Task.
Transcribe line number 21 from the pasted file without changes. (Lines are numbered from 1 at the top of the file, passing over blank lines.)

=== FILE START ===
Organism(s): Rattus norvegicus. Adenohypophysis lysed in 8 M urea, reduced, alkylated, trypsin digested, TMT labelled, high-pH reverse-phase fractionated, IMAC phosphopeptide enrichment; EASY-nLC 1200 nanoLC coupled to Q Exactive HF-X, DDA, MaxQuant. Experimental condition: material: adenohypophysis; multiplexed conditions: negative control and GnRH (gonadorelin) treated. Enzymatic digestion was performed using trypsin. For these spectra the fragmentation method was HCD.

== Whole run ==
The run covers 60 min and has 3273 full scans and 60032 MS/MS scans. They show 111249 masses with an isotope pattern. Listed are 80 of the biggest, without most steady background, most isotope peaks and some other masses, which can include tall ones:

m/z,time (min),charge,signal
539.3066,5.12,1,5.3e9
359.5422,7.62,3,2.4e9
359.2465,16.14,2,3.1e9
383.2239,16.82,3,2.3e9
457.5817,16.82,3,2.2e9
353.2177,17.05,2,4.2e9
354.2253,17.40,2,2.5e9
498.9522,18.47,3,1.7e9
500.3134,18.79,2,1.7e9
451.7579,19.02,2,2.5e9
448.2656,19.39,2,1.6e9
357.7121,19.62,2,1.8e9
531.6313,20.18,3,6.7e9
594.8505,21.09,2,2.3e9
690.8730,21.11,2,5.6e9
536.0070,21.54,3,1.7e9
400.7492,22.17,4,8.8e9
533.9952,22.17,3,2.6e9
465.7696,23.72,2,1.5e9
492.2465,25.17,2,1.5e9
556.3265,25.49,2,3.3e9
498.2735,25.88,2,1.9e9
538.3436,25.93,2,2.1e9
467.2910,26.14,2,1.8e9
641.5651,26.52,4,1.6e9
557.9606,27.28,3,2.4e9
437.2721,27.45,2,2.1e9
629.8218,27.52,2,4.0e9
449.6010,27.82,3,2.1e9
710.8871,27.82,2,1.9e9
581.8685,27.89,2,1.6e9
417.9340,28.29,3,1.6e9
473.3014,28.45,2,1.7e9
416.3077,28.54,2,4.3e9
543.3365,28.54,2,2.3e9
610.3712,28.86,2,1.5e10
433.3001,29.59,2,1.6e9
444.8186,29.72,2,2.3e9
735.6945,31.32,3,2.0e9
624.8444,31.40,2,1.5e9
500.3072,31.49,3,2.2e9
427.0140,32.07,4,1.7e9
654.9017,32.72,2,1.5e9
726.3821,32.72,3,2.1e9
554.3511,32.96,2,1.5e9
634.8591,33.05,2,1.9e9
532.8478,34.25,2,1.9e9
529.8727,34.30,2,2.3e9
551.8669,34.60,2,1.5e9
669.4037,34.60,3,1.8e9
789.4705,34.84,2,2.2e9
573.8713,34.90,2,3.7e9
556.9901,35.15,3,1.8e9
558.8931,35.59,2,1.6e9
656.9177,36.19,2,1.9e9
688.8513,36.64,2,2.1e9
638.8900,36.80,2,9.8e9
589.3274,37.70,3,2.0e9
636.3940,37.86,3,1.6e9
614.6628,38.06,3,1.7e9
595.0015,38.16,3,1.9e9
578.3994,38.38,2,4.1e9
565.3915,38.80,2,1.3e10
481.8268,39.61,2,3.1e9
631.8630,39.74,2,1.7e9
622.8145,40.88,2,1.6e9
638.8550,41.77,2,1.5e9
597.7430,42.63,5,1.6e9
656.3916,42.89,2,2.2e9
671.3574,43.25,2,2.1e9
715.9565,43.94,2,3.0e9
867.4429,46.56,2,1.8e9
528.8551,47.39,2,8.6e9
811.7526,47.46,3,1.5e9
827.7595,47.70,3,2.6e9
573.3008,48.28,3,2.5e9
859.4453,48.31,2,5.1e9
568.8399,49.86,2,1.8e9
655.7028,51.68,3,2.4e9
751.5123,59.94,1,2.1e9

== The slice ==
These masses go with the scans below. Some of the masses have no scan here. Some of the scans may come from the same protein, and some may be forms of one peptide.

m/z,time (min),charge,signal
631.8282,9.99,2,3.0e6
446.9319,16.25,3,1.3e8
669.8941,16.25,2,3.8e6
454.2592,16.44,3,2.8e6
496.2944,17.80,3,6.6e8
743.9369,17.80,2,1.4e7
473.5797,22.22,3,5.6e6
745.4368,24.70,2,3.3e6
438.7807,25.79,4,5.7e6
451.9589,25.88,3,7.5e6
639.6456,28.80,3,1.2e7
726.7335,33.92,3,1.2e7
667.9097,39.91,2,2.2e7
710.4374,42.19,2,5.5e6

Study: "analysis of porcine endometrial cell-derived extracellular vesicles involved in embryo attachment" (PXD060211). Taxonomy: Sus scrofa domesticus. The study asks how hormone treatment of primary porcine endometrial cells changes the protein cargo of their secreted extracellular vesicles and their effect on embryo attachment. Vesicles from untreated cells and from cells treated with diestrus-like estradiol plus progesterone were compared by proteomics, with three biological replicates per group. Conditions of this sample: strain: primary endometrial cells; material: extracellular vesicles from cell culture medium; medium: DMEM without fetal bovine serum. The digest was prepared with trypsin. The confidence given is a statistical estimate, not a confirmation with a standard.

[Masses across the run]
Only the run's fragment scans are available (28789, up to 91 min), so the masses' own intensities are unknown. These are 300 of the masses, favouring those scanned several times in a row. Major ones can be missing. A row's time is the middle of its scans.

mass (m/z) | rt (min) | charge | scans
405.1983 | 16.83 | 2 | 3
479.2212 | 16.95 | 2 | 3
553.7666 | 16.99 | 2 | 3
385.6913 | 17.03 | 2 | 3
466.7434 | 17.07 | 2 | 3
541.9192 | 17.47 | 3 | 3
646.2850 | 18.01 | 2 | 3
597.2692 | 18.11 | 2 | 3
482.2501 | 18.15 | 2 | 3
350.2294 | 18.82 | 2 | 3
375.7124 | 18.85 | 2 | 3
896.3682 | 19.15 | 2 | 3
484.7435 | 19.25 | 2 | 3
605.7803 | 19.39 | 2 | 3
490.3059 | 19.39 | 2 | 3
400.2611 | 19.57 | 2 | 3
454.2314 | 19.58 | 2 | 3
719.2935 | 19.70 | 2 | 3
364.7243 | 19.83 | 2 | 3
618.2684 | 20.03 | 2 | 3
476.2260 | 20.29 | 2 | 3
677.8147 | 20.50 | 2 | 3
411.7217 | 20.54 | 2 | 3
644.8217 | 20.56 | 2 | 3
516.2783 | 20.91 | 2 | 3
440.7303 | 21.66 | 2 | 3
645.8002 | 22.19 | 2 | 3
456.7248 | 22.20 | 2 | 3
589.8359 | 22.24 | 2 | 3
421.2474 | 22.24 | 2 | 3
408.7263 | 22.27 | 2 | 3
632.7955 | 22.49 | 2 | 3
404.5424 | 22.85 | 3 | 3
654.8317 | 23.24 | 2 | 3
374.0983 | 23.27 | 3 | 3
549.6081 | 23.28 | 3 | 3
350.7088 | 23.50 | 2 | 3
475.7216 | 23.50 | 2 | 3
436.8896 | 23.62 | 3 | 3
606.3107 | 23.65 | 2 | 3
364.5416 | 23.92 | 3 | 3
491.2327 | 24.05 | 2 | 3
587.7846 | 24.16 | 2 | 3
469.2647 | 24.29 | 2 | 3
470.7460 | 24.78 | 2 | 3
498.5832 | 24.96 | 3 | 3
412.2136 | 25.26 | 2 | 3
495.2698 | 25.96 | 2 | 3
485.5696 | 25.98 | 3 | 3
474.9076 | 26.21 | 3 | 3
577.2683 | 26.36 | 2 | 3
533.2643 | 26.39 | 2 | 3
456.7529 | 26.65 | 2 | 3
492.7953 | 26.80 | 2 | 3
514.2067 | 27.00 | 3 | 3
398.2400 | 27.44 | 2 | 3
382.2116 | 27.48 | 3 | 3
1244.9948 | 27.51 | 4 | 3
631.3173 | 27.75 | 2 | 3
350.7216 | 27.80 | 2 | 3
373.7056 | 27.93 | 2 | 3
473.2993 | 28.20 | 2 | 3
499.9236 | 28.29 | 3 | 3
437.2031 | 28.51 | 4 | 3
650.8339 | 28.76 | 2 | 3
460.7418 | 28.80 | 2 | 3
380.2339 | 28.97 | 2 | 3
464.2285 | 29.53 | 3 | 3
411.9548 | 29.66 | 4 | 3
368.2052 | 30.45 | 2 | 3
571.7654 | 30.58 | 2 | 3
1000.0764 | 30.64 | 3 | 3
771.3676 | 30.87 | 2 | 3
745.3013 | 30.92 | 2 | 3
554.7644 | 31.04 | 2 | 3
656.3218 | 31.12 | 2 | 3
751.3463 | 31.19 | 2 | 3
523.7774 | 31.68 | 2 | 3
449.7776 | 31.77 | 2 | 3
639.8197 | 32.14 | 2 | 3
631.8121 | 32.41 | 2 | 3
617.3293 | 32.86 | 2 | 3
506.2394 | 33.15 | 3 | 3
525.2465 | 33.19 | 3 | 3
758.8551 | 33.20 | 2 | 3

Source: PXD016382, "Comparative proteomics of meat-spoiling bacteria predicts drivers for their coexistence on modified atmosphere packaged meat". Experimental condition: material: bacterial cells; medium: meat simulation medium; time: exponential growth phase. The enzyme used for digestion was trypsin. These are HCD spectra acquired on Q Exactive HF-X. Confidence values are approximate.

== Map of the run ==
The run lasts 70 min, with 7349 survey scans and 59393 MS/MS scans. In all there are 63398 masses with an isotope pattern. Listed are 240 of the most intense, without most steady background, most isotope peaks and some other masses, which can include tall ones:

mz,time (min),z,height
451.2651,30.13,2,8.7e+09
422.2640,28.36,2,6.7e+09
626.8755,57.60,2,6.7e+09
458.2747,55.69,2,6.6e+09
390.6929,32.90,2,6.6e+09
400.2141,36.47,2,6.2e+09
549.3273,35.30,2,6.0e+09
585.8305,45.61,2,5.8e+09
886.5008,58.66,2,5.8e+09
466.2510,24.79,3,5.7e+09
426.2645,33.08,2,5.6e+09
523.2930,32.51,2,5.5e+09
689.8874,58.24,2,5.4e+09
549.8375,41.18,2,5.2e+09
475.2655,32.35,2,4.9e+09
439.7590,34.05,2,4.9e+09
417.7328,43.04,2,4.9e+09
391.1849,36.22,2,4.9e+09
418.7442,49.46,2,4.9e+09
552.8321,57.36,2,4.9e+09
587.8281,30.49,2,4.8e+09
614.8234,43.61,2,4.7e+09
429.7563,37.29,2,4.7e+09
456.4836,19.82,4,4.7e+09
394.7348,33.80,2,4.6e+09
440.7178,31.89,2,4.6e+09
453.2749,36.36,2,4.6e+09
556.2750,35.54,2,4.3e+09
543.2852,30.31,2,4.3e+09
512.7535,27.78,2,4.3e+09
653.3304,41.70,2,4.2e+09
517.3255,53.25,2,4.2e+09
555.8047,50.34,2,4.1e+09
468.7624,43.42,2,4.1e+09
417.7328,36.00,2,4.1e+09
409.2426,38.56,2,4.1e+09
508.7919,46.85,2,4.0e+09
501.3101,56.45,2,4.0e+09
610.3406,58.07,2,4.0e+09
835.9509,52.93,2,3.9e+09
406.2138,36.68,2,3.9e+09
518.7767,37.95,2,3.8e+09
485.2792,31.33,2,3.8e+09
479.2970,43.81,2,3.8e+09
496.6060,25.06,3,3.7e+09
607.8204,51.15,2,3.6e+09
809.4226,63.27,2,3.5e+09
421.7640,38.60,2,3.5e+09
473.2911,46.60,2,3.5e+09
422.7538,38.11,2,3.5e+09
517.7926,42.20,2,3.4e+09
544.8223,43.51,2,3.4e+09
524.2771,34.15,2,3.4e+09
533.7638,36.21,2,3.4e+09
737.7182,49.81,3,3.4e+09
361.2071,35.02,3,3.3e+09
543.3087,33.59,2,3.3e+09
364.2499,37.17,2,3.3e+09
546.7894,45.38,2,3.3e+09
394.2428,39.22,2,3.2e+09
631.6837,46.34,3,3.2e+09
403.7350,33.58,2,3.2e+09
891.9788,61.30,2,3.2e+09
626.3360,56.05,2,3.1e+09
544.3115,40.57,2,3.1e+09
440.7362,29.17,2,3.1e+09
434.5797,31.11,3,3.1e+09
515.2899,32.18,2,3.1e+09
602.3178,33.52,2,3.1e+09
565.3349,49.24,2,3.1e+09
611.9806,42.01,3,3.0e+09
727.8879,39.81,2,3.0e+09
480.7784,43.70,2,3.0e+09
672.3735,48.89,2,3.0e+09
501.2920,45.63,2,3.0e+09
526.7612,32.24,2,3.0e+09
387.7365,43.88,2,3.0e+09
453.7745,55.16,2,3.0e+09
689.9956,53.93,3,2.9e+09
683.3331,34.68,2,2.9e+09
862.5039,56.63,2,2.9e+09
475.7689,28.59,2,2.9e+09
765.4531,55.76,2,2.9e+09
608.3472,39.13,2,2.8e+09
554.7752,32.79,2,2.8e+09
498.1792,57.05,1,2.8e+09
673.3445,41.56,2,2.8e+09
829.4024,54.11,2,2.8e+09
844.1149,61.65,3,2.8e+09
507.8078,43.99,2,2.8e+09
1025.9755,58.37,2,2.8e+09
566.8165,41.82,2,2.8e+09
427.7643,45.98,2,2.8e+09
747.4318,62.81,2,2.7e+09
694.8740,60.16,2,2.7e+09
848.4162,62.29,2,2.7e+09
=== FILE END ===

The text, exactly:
400.7492,22.17,4,8.8e9